And yes the north side of Atlanta had explosive growth, but we are Atlantans in a regional sense. I think it is unfair to be so hypercritical of the AJC for trying to reach out to those readers. They followed where their existing readers were moving.

Their circulation numbers have more to do with the economic stagnation, website accessibility, and competition from free sources online, which is far to limited to just the northern suburbs. Look at the sheer number of ITP newsletters, weeklies, and websites that have popped up.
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Old 11-15-2010, 03:13 PM
 
Location: Atlanta
3,463 posts, read 4,117,059 times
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I personally think that there is a schism of sorts at the AJC, and by large a schism in general among the voices of progressive mindsets. Race and accountability is at the heart of this situation. Ever since the days of the civil rights movement there hasn't been anymore meaningful co-mingling among the various races.

Furthermore I think that white progressives in general are frustrated at what they rightly or wrongly perceive as a relative lack of accountability among the black community, whether its disproportionate crime, out of wedlock births, and politics. In turn the black community (mostly progressive when it comes to government but can be conservative in some other areas) are frustrated at they rightly or wrongly perceive as a lack of true acceptance (not mere tolerance, but TRUE acceptance) from the white community, be it in terms of jobs, neighborhood living, and social benefits.

Unfortunately, this schism will not be address because the powers-that-be do not see it in their best interests to allow for such a conversation.

At least that's how I see it, take it or leave it.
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Old 11-15-2010, 03:22 PM
 
Location: Atlanta
3,463 posts, read 4,117,059 times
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Though I will say that I am sad that there hasn't been any sort of leader as of late in the mold of Henry W. Grady that could inspire the south and Atlanta in particular to be better. It doesn't matter what color this sort of leader would come in, I would simply like to see that type of person in the here and now...because it seems like our fair city and Georgia are in a race to reach the bottom.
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Old 11-15-2010, 03:37 PM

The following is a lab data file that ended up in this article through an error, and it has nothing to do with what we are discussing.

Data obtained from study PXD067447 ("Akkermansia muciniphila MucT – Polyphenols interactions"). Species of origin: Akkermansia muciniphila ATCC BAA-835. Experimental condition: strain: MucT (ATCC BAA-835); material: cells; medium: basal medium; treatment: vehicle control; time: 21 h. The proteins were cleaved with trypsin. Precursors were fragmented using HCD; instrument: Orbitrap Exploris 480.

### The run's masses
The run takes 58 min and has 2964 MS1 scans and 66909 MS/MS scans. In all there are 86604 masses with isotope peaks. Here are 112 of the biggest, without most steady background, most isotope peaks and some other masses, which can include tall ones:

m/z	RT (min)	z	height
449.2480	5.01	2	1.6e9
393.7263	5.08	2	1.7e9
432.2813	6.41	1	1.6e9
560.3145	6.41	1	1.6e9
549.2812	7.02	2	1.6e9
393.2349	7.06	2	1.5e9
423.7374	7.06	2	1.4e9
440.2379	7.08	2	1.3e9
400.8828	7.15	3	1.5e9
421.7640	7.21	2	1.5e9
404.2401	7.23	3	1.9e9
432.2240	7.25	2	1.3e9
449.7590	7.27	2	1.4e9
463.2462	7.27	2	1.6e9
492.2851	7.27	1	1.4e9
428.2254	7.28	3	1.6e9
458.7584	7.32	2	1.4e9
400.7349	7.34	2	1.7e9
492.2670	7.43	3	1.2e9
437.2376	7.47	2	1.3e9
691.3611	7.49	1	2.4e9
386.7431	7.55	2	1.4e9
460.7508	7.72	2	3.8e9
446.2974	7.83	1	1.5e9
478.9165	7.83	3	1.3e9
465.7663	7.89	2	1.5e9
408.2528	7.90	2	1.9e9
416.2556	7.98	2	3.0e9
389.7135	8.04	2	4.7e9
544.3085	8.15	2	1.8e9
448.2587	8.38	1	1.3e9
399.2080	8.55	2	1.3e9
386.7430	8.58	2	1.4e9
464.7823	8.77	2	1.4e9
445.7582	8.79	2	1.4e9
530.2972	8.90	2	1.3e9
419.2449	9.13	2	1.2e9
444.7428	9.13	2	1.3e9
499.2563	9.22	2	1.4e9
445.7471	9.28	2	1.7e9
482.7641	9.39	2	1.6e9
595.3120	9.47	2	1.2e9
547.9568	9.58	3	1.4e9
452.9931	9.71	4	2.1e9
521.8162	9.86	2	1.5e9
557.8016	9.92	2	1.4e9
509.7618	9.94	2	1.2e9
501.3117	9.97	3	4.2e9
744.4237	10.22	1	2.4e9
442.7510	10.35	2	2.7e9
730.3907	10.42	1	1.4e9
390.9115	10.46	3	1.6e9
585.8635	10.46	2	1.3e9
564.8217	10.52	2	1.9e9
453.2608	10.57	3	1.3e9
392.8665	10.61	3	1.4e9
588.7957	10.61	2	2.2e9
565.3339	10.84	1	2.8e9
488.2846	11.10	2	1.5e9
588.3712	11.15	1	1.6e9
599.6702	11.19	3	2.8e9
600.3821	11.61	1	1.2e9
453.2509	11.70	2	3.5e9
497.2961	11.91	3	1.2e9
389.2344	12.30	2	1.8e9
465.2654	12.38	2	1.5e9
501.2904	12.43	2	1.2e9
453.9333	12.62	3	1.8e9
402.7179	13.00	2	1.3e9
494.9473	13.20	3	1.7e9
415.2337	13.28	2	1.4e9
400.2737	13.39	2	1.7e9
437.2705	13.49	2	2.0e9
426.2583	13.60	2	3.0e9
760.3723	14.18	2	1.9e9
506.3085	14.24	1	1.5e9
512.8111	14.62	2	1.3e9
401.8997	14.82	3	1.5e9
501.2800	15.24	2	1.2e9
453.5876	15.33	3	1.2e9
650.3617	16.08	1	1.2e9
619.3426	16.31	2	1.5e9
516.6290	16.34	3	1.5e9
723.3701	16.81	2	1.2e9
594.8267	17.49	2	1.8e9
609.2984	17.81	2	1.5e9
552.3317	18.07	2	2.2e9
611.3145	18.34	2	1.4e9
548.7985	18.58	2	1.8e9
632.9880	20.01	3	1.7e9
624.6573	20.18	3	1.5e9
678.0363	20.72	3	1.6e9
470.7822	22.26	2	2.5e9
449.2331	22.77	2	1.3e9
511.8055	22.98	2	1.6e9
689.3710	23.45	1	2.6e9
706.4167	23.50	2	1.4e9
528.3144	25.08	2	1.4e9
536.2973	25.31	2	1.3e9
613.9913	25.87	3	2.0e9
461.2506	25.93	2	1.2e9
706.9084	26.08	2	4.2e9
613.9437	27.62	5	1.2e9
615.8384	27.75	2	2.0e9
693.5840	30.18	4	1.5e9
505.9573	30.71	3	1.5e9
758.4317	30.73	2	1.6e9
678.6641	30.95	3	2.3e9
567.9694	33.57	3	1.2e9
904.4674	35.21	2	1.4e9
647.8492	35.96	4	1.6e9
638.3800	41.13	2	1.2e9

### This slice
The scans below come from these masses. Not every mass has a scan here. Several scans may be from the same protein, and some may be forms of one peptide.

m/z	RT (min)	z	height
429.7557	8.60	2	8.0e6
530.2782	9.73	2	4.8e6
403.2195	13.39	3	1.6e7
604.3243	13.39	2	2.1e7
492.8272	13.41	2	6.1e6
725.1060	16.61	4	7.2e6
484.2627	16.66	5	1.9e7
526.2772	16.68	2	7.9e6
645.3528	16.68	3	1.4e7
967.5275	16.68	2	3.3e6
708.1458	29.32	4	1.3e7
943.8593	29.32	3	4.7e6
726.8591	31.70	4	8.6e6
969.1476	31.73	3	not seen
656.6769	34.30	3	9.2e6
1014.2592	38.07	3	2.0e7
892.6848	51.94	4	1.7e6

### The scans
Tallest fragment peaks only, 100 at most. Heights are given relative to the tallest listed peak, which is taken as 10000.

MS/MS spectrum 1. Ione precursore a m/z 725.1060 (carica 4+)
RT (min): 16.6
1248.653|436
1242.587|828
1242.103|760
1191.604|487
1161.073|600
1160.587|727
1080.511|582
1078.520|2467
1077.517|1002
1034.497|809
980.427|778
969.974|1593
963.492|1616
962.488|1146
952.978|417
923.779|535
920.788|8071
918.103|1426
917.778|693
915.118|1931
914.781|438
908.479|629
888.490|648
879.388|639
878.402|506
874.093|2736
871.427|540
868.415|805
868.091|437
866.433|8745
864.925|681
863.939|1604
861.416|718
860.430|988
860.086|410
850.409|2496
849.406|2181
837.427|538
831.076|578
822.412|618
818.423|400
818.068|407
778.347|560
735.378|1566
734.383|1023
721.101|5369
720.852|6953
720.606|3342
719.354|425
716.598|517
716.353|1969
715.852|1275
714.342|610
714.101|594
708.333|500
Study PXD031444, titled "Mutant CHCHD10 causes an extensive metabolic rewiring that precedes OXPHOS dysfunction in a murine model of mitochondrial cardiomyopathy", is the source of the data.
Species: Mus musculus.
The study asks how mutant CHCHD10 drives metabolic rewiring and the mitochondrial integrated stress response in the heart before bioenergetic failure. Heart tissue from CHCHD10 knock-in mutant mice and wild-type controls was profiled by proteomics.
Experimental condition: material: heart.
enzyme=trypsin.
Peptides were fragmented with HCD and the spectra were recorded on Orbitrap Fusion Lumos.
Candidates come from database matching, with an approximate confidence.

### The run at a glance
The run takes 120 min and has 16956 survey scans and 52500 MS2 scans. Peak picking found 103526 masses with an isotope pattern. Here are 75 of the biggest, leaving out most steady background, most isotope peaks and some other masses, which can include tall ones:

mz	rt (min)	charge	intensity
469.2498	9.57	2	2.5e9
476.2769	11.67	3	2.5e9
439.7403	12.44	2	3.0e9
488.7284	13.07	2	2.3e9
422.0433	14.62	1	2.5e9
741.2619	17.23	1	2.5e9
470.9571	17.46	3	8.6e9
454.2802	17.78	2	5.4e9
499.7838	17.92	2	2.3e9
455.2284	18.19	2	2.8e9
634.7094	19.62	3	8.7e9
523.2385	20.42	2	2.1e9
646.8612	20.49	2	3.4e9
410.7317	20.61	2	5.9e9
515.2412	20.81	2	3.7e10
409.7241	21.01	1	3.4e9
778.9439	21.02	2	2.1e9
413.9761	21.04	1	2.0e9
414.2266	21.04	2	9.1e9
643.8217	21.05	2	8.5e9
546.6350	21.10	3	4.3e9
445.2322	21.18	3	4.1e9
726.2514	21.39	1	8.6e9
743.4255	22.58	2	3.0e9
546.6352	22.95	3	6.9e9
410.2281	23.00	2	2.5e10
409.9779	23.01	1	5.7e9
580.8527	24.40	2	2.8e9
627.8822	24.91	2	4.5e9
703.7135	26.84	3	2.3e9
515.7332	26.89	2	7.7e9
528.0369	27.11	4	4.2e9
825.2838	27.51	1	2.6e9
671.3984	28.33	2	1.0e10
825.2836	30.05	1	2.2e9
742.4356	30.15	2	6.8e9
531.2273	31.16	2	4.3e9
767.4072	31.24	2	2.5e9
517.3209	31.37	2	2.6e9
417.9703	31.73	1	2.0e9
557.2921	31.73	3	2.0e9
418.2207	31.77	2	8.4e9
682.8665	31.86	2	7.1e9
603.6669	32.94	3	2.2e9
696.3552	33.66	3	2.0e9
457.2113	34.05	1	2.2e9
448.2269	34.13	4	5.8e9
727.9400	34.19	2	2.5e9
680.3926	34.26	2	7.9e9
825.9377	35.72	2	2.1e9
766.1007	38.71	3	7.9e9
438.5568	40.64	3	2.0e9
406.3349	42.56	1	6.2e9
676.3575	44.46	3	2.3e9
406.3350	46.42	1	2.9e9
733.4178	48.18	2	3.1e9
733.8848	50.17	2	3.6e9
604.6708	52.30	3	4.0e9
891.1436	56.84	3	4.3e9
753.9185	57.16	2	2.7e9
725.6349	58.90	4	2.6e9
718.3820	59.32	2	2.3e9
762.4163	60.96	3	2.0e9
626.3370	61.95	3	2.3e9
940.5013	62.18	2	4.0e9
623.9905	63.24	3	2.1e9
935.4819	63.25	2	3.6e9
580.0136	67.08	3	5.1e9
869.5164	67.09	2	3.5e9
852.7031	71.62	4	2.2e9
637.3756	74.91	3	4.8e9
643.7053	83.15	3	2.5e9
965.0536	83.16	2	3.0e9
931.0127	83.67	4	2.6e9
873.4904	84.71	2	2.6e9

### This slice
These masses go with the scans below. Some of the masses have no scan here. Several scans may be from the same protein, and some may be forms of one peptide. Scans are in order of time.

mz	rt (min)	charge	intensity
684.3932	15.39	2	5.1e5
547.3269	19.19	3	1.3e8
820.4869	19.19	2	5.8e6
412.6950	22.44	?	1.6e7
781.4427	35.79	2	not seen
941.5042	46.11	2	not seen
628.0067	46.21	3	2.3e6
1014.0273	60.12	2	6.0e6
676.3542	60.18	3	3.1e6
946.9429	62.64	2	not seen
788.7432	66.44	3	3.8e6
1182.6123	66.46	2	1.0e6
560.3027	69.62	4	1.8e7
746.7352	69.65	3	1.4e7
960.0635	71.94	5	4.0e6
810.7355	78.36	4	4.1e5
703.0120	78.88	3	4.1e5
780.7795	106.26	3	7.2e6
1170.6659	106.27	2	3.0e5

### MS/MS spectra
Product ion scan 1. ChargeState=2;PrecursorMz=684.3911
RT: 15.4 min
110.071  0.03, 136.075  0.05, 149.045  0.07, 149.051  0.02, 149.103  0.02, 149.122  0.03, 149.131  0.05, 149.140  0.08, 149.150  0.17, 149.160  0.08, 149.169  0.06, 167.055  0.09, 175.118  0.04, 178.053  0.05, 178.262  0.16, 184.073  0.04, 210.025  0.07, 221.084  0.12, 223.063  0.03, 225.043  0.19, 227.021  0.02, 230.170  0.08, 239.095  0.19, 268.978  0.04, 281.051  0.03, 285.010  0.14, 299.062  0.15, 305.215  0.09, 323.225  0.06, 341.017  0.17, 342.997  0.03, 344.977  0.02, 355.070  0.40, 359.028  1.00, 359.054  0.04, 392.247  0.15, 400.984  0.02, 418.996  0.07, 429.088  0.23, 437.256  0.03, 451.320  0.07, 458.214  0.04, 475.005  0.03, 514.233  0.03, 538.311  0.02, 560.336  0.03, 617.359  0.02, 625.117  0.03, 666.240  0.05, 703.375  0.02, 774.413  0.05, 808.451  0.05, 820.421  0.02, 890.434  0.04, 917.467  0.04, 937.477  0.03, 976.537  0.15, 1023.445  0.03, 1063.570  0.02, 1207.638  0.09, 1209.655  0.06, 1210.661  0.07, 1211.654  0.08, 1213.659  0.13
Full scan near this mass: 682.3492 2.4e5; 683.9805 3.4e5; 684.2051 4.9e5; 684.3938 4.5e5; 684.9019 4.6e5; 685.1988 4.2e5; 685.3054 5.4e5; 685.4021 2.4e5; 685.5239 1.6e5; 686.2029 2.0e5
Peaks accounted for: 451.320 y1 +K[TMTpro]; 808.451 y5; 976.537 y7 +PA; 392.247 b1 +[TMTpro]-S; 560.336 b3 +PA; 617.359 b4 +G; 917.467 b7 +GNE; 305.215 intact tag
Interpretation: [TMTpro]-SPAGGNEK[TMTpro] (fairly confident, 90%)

876 posts, read 1,885,149 times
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Beyond the emotion tied up in Atlanta Journal Constitution being long-time anchored in the Downtown "Heart" of Atlanta, it comes down to cost of running a newspaper. Cox Enterprises is losing money on its newspaper (all media companies are as you all know), so the Cox executives made cost cutting measures to move it to existing Cox facilities in the suburbs. Take the politics and history tied into newspaper companies themselves, and that is why in a nutshell.

Cox has a few very large locations north of downtown in the Dunwoody area and somewhere else in North Fulton, so my guess is without reading news stories from earlier in the year, that most of the AJC staff moved to those locations.

Newspapers are a dying medium and have been for quite a while, some as you know, are completely online now with no print copies. The AJC may go that route, too, if they don't try to cut costs as much as possible.

I hated to see the AJC move away from its core area, too. Most of the staff moved away in the Summer 2010, I believe. I think there are a few AJC reporters in downtown, but I am not sure where their "bureau" is.

(Edited my response about the AJC locations, Newsboy)

Last edited by SW30303; 11-15-2010 at 04:03 PM.. Reason: update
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Old 11-15-2010, 03:51 PM
 
Location: Savannah GA
13,144 posts, read 15,938,426 times
Reputation: 9167
Quote:
Originally Posted by SW30303 View Post
Beyond the emotion tied up in Atlanta Journal Constitution being long-time anchored in the Downtown "Heart" of Atlanta, it comes down to cost of running a newspaper. Cox Enterprises is losing money on its newspaper (all media companies are as you all know), so the Cox executives made cost cutting measures to move it to existing Cox facilities in the suburbs. Take the politics and history tied into newspaper companies themselves, and that is why in a nutshell.

Newspapers are a dying medium and have been for quite a while, some as you know, are completely online now with no print copies. The AJC may go that route, too, if they don't try to cut costs at all costs.

I hated to see the AJC move away from its core area, too. Most of the staff moved away in the Summer 2010, I believe. I think there are a few AJC reporters in downtown, but I am not sure where their "bureau" is.
The entire staff (what's left of it) moved to two floors in Cox's corporate HQ in Dunwoody last spring. There is no downtown "bureau." When reporters in the city need desk space, they go to WSB where there's a cubicle assigned to them. That's it.

As a former employee of the AJC, I assure you: Everything in Maria's blog is absolutely 100 percent true. I place 10 percent of the blame at the feet of Cox Corporate, and the other 90 percent in the lap of Her Majesty Executive Editor Julia Wallace, EVIL INCARNATE! (who you'll notice Maria referred to, but had the dignity and professionalism NOT to name ... )

From the day the woman arrived at the newspaper in 2001, she's been systematically destroying it. And the task is nearly complete.

Last edited by Newsboy; 11-15-2010 at 04:01 PM..